Traded Endowment Policies
A Traded Endowment Policy (TEP) is an endowment policy that the original policyholder has sold by absolute assignment of all future benefits. "Traded Endowment" is merely a fancy way of saying second-hand endowment policy.
Endowment policies are long-term and relatively inflexible by their nature. Many people have found that these policies do not suit changing financial needs or circumstances.
Example- If you took out a 25-year policy but after, say 15 years, decide you no longer need / want the long-term savings plan or it has not performed as you expected, you have a number of options:
- Selling to a third party in the second-hand market - the TEP market
- Making the policy paid-up
- Borrowing against the policy
- Surrendering the policy to the life assurance company you purchased it from
For a variety of reasons, many policyholders cash in their policies early. According to the Association of Policy Market Makers only around 30% of all endowment policies actually reach maturity. A further 30% are cancelled in the first few years of their intended lifespan. The 40% that neither last the full term nor get cancelled are either sold or surrendered somewhere along the way.
Why would I sell my policy rather than surrender it?
For the obvious reason! You may have decided, for whatever reason, that your endowment policy is no longer relevant to your financial circumstances. It follows logically that you will, therefore, want to get as big a return from your investment into the endowment policy as you possibly can.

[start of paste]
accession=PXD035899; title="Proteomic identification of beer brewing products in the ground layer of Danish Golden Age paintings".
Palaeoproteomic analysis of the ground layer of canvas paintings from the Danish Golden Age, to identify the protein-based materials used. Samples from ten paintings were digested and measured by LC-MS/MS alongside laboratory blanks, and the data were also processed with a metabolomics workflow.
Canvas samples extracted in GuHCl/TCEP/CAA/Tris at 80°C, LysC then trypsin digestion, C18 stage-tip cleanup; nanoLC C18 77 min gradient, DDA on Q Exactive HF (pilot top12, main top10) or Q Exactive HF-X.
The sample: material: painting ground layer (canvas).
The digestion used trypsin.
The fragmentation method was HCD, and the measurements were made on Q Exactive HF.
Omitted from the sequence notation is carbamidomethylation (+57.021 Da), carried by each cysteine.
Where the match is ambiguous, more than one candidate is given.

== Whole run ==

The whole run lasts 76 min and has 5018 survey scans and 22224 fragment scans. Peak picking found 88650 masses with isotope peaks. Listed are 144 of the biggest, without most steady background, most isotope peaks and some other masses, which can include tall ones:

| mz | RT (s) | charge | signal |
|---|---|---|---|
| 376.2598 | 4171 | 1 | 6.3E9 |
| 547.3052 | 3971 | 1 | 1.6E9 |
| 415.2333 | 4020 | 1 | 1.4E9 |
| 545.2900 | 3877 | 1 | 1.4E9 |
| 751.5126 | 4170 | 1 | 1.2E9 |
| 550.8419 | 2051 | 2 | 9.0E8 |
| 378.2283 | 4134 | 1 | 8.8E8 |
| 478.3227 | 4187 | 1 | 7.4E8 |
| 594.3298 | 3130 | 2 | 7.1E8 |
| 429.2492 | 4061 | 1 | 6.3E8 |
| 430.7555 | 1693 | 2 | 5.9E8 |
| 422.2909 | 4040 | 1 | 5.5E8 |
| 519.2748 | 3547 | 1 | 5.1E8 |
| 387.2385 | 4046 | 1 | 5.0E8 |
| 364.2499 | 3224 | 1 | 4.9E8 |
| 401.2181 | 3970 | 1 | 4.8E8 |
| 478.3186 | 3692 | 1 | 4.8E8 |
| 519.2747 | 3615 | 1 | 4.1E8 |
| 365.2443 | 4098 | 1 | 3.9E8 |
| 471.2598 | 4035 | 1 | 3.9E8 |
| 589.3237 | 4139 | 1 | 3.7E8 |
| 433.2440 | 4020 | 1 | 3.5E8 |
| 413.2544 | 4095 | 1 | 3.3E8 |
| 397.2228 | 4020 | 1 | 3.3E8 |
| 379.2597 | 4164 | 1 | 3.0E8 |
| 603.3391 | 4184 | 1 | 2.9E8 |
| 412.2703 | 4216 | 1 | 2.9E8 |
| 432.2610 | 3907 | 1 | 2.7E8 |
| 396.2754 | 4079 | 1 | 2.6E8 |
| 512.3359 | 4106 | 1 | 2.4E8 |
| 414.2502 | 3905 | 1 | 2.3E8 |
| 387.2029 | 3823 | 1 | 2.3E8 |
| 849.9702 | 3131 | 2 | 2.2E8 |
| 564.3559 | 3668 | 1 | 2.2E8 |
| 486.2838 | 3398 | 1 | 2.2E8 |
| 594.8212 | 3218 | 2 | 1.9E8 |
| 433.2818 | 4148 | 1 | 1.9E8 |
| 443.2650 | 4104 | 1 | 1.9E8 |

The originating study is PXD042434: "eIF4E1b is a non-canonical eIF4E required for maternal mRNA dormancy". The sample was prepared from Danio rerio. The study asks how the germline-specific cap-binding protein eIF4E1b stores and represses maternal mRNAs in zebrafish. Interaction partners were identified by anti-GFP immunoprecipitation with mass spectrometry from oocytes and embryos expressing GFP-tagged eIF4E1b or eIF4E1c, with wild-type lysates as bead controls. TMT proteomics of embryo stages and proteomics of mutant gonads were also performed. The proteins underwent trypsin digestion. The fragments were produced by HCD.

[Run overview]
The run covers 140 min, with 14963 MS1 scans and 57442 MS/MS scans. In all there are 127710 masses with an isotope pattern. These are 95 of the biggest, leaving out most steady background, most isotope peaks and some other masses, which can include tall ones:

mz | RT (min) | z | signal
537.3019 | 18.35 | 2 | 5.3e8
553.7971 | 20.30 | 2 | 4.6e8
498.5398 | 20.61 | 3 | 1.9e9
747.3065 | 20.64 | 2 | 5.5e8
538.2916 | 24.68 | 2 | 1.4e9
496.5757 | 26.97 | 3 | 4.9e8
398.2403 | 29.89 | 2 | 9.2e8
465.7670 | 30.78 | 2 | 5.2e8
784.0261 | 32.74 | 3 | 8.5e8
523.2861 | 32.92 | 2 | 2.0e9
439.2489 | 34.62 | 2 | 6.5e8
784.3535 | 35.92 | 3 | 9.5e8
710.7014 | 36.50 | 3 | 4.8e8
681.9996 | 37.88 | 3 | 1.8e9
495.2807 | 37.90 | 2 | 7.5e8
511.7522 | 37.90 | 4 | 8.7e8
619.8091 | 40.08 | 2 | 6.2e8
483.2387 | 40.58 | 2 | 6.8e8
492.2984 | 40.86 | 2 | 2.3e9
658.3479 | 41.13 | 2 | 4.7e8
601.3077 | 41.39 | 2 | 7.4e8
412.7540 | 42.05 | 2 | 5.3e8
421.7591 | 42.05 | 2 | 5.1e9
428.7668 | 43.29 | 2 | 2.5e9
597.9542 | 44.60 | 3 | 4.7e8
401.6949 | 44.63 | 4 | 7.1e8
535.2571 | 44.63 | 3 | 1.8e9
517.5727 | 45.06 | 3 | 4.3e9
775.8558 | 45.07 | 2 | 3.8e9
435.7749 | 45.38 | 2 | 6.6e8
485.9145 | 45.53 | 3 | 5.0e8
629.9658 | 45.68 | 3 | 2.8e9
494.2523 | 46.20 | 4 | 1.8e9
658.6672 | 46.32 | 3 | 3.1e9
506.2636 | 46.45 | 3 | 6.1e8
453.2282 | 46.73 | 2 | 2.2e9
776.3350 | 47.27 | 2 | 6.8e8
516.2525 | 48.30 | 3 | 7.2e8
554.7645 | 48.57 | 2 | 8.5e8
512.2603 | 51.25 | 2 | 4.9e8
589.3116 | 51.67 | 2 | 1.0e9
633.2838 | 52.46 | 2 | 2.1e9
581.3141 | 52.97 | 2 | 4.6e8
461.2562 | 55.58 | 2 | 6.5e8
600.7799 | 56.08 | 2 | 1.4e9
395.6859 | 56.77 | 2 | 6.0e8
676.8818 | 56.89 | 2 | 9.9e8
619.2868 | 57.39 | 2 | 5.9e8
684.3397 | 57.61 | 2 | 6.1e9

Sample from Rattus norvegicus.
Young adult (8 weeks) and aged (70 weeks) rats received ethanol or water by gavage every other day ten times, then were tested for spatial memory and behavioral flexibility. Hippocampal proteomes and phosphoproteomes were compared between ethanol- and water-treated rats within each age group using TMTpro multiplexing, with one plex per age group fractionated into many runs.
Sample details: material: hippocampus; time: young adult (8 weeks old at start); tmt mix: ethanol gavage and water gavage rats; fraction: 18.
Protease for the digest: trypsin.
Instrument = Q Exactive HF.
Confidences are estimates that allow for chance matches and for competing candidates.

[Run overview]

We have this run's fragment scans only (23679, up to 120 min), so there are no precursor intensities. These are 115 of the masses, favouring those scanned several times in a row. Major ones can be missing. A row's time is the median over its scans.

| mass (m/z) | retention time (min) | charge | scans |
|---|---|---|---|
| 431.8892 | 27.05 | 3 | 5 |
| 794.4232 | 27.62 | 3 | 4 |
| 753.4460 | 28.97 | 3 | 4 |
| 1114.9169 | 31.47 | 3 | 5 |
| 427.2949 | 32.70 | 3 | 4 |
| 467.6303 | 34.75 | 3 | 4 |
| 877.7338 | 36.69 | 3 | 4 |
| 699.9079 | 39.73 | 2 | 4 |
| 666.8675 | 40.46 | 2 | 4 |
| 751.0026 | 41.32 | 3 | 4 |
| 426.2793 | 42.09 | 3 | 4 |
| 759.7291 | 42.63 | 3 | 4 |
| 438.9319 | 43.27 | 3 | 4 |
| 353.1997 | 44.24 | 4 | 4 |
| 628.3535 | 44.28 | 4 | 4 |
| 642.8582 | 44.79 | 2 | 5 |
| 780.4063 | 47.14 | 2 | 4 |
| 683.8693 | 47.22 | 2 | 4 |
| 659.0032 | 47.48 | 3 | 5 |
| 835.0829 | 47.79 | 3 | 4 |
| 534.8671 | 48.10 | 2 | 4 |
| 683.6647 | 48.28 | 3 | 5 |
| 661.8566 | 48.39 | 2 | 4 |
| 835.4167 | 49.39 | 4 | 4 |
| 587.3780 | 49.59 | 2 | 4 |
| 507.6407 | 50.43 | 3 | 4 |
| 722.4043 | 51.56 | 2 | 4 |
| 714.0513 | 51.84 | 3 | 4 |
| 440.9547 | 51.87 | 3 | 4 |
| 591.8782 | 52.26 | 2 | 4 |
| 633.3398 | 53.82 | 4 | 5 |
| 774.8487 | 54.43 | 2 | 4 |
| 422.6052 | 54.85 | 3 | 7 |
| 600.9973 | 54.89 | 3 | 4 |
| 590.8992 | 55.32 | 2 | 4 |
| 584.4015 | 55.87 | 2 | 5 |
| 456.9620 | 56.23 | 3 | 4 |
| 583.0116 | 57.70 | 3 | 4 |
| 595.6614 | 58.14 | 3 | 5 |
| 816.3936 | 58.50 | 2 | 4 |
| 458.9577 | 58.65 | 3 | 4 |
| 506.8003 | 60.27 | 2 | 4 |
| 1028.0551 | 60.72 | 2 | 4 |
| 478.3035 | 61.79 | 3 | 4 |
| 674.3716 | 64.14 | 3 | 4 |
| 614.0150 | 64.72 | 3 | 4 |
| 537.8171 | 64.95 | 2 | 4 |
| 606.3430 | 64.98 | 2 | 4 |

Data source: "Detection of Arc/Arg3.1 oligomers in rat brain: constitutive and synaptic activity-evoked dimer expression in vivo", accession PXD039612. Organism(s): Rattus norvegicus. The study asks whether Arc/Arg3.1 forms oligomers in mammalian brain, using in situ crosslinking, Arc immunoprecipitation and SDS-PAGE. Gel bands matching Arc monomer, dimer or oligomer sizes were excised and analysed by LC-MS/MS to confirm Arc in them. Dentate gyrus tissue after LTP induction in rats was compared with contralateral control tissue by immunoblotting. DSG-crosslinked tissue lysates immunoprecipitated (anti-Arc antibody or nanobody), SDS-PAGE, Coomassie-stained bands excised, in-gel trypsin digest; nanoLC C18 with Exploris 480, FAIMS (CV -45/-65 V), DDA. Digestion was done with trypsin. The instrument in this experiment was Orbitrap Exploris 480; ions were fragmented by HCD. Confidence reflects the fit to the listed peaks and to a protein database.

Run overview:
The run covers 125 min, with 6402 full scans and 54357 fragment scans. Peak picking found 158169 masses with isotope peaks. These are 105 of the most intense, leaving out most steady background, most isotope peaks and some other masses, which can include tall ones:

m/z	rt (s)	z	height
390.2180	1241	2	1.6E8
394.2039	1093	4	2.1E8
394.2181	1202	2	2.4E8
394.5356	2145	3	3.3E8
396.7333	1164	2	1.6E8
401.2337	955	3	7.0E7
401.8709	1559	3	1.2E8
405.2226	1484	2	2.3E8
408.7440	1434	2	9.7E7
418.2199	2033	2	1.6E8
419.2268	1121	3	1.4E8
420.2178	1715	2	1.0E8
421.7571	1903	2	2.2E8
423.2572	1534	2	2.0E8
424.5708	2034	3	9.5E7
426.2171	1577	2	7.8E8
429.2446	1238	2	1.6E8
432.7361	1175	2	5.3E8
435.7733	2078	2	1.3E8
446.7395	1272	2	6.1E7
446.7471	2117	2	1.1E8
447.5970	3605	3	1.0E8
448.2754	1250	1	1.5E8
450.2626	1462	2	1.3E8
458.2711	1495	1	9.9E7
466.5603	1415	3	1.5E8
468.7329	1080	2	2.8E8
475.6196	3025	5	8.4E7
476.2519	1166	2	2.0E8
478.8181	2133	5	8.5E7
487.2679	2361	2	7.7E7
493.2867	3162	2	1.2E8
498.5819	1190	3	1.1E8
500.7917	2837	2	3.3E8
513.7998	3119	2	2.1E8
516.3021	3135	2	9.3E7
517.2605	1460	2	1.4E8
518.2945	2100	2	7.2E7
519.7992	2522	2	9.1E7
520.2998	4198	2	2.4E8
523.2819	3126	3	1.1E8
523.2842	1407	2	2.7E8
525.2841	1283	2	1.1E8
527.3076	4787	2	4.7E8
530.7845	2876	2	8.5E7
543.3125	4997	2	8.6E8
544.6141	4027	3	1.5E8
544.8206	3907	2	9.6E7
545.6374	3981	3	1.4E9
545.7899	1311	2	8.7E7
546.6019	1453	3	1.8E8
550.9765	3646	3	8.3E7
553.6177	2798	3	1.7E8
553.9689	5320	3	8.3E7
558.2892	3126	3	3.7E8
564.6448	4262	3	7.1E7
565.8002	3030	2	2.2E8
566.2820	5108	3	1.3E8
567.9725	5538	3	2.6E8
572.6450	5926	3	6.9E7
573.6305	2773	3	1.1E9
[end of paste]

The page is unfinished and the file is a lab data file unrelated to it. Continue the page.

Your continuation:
First you should approach your life assurance company to find out how much the policy will be worth if you surrender it. This "surrender value" may or may not be more than you have actually paid in to the policy. Indeed, you may be unpleasantly surprised by how low this is.
Endowment policies generally take approximately 5-7 years before their cash-in values match, and then exceed, the amounts of money invested, although this performance cannot be guaranteed. You may well be familiar with the press coverage about why this is so - commissions to the sales people, administration charges, fund management costs etc. The key point is that long-term contracts rarely offer especially attractive short-term encashment values.
This is where the traded endowment policy (TEP) market may help. There may be a substantial difference between a quoted surrender value and a policy's underlying worth if held to maturity. Through the TEP market, policyholders may be able to sell 'unwanted' policies and buyers with the initial capital to invest and the income to meet future regular premium commitments may buy them mid-term with entitlement to all the potential future benefits.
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